Series: Introduction to the MEAN Stack

So far our server has only returned static data: files from the hard drive or texts stored in the source code. In order to integrate data dynamically, the NoSQL database MongoDB is used in the MEAN stack . In today’s article I explain to you the term NoSQL and how you use MongoDB with Node .

The definition of a NoSQL database is somewhat spongy. The “No” is not for “not”, but for “Not only”, “Not only SQL databases”. The term was introduced with this meaning in 2009 by Johan Oskarsson to describe all non-relational databases. However, the architecture of non-relational databases can be very different, requiring further subdivision. MongoDB belongs to the group of document-oriented databases . Here are documents whose structure can be freely determined, the data are stored in the database. (By comparison, MySQL stores data in tables.)

The MongoDB documents are stored in the so-called BSON format, a JSON-like binary format. Queries to the database are executed in JavaScript. MongoDB is, by the way, the most  common NoSQL database .

While MongoDB can also be controlled via the terminal, this article series skips this step and shows the use of MongoDB with Node without any detours. We only need the terminal once to start MongoDB:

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$ mongod

After MongoDB is initialized, we install in a new project folder Express together with the official MongoDB driver for Node. To download multiple modules at once with npm, you need to list several module names:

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$ npm install express mongodb

Now Express and the MongoDB driver are installed. For the following example – we wrote everything back into a server.jsfile – we split the source code into two parts. In the first part, we create a connection to our MongoDB database and create a collection . A collection is a group of related documents. In our example we want to save the visits of our website, so we call the collection visitsCollection:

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var MongoClient = require ‘mongodb’ ) . MongoClient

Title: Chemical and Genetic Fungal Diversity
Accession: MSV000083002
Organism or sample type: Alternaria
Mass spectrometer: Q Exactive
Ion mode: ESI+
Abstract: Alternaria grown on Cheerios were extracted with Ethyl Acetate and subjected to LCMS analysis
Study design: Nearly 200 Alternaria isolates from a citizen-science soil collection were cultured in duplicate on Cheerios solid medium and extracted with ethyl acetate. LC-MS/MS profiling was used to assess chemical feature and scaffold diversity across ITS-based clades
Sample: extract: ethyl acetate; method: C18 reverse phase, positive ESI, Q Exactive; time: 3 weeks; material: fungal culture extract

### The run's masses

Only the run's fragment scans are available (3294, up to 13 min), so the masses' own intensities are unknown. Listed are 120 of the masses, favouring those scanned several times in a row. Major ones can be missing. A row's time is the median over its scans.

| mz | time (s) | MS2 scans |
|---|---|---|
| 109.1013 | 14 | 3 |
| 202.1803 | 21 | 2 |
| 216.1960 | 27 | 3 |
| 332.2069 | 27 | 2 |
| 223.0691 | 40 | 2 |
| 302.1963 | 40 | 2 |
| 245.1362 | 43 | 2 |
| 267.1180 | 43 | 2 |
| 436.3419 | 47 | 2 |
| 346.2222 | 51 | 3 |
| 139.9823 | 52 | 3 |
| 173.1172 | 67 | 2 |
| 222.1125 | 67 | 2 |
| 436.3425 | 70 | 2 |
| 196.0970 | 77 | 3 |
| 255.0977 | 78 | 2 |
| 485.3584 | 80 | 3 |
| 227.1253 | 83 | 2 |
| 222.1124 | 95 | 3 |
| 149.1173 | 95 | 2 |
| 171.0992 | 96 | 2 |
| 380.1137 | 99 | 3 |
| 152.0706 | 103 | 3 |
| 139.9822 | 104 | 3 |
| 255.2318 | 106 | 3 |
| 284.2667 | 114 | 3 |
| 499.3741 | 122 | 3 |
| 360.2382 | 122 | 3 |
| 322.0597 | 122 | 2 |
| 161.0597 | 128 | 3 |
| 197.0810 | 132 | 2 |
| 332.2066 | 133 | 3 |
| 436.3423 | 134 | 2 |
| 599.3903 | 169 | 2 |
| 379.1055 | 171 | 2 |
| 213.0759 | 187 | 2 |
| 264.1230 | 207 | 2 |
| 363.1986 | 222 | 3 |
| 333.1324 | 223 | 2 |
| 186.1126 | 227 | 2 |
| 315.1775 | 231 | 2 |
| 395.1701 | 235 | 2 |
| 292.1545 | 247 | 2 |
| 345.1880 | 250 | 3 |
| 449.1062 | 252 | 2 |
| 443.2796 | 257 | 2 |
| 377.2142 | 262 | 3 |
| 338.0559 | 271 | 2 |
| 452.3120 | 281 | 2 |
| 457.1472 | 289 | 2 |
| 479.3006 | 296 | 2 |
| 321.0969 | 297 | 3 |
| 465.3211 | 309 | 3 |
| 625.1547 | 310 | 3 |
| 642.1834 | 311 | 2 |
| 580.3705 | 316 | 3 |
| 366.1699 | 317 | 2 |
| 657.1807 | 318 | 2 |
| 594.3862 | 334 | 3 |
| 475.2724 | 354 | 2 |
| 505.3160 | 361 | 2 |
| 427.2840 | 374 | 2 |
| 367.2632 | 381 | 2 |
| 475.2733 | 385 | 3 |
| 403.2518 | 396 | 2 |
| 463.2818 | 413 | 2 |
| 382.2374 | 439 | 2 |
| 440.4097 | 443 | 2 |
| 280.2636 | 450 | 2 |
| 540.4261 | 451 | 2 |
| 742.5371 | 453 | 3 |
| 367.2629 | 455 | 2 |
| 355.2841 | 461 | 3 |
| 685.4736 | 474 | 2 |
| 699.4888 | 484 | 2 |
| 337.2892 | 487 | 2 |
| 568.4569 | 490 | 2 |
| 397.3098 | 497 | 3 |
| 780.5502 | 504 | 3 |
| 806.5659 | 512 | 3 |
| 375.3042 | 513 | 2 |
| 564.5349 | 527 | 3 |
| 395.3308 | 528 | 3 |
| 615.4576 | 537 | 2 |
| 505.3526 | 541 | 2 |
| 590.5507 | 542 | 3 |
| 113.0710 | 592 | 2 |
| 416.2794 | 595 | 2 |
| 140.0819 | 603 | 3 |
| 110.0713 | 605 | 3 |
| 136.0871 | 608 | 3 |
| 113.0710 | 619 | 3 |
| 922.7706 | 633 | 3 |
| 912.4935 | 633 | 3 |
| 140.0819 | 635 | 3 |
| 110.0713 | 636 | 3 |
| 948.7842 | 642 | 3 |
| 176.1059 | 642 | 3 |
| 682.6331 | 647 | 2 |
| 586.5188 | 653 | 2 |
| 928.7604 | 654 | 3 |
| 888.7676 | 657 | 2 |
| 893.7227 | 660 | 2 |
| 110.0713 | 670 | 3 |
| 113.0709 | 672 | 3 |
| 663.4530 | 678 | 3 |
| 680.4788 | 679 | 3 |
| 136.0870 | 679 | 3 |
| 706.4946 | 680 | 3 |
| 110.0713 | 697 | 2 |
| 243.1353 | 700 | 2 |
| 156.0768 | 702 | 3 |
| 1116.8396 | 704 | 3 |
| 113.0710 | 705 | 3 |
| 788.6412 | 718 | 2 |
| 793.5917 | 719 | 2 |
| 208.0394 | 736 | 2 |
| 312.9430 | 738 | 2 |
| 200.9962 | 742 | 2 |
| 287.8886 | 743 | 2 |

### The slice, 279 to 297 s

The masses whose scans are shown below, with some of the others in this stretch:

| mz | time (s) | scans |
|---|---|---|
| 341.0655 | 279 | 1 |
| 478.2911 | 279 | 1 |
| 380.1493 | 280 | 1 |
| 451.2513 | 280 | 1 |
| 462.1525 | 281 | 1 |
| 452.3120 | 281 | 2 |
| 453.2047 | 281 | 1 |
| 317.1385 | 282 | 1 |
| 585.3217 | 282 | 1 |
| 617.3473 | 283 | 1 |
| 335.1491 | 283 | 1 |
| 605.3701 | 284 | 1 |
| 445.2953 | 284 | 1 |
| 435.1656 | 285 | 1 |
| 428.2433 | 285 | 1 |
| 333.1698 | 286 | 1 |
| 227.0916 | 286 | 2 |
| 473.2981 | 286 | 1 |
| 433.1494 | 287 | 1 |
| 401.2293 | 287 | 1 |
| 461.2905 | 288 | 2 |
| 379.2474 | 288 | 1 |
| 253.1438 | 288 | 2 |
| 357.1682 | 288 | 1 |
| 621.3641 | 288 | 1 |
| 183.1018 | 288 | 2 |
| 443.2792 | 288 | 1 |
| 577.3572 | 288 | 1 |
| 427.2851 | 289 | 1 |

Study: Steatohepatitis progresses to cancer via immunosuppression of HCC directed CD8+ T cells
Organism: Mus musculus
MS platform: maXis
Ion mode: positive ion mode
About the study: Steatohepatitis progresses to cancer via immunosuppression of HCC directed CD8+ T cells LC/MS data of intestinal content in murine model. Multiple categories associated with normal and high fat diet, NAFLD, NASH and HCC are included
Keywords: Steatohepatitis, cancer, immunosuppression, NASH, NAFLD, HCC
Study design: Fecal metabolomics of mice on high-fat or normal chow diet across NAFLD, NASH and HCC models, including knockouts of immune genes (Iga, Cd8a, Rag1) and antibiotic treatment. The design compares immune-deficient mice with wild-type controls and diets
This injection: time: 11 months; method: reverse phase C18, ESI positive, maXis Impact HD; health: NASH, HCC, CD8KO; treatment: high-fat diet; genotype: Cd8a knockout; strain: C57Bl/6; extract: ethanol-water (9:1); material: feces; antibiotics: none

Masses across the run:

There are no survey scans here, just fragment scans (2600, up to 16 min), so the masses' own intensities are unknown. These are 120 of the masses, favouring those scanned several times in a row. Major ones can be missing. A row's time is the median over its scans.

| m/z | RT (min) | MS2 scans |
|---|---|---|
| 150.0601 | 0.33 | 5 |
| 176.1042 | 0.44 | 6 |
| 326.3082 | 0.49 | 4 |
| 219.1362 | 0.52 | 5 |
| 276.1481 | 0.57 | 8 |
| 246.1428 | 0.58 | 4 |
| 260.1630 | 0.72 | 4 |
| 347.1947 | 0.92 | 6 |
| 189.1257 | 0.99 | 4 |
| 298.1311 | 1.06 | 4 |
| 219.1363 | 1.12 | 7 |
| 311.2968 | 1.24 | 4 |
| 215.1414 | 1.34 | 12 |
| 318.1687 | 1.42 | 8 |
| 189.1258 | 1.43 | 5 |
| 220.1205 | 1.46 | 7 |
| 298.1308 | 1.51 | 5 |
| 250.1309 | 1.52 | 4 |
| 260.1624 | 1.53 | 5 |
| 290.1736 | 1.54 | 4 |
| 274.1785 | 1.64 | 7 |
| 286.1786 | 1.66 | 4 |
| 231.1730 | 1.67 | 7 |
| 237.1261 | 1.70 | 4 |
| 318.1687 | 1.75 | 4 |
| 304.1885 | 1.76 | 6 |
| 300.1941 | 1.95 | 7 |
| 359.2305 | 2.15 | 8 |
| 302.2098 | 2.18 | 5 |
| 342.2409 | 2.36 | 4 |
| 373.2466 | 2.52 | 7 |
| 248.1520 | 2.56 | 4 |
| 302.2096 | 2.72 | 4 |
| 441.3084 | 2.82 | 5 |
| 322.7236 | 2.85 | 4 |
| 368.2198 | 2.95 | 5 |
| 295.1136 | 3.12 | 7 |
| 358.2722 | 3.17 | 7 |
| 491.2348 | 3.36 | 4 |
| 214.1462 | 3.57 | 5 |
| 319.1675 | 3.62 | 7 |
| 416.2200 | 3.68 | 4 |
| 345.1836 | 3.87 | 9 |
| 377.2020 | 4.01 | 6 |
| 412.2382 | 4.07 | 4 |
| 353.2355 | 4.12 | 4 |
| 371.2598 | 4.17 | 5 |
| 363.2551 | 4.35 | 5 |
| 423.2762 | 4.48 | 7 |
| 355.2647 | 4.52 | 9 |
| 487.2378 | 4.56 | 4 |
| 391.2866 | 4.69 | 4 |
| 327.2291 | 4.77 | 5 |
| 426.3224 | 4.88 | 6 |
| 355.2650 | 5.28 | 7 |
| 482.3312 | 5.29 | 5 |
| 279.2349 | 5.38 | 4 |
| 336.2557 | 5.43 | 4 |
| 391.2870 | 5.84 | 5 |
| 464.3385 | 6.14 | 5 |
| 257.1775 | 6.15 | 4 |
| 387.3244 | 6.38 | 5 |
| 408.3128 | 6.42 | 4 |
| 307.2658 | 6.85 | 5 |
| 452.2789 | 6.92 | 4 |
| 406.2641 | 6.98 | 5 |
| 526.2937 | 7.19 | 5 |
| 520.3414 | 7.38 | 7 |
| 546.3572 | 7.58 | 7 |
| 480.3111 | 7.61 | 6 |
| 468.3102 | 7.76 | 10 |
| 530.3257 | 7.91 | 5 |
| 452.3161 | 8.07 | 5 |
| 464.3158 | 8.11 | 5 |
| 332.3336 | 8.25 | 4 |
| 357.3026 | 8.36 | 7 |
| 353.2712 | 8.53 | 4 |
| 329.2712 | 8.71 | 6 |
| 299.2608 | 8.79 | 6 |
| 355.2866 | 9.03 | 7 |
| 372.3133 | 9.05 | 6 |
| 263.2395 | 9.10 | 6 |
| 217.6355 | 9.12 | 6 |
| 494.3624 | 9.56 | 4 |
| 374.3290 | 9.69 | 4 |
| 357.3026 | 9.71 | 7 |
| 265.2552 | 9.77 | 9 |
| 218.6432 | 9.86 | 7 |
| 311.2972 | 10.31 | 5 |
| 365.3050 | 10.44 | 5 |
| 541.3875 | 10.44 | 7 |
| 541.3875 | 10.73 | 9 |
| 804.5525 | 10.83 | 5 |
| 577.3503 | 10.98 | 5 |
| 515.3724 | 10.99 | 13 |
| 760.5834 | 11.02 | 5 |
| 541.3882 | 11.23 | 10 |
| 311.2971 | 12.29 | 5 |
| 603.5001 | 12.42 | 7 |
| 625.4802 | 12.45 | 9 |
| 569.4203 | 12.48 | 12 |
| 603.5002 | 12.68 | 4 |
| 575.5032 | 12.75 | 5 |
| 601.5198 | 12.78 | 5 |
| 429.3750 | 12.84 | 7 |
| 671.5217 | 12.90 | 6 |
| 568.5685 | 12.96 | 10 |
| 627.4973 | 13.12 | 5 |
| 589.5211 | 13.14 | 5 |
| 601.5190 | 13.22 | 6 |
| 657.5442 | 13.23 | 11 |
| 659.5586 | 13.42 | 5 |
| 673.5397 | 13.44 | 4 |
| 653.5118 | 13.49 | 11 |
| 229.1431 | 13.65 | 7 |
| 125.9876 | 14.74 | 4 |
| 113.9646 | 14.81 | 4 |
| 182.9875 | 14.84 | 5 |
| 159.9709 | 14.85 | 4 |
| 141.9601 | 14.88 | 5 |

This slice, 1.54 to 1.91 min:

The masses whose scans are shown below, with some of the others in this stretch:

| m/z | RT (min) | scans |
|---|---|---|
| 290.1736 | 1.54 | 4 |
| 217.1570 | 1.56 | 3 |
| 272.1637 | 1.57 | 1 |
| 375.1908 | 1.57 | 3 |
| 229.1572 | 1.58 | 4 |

var visitsCollection 
MongoClient. connect ‘mongodb: // localhost 27017 / first-db’ function ( err , db 
if ( err )
. console log ( err 
else
visits collection = db. collection ‘visits’ 
;

In the first line, we load the module mongodbfrom which we MongoClient need it. In the second line, we declare the previously mentioned variable visitsCollection, which we will need later. We then MongoClient connect to our database via a link. The URL mongodb: // localhost: 27017 / is the default URL for a local MongoDB installation. The suffixfirst-db the name is our database. Moment! We have not yet created a database with this name. How should we connect to this? This is not a problem. MongoDB automatically creates a database with this name the first time it is requested. After the URL, a callback is passed as the second parameter. You can recognize a typical pattern of Node: Callbacks often pass two parameters, the first parameter being an error object and the second parameter being the actual result . It is then possible to quickly check whether an error has occurred in order to output and intercept it accordingly. The actual result of this callback is adbObject that exposes an API to our database. If no error has occurred, we would like to db receive an access to our collection visits , which we visitsCollection store in the variable . Also applies to collections: We do not have to visits create a collection with the name before , MongoDB automatically creates one, if not already exists.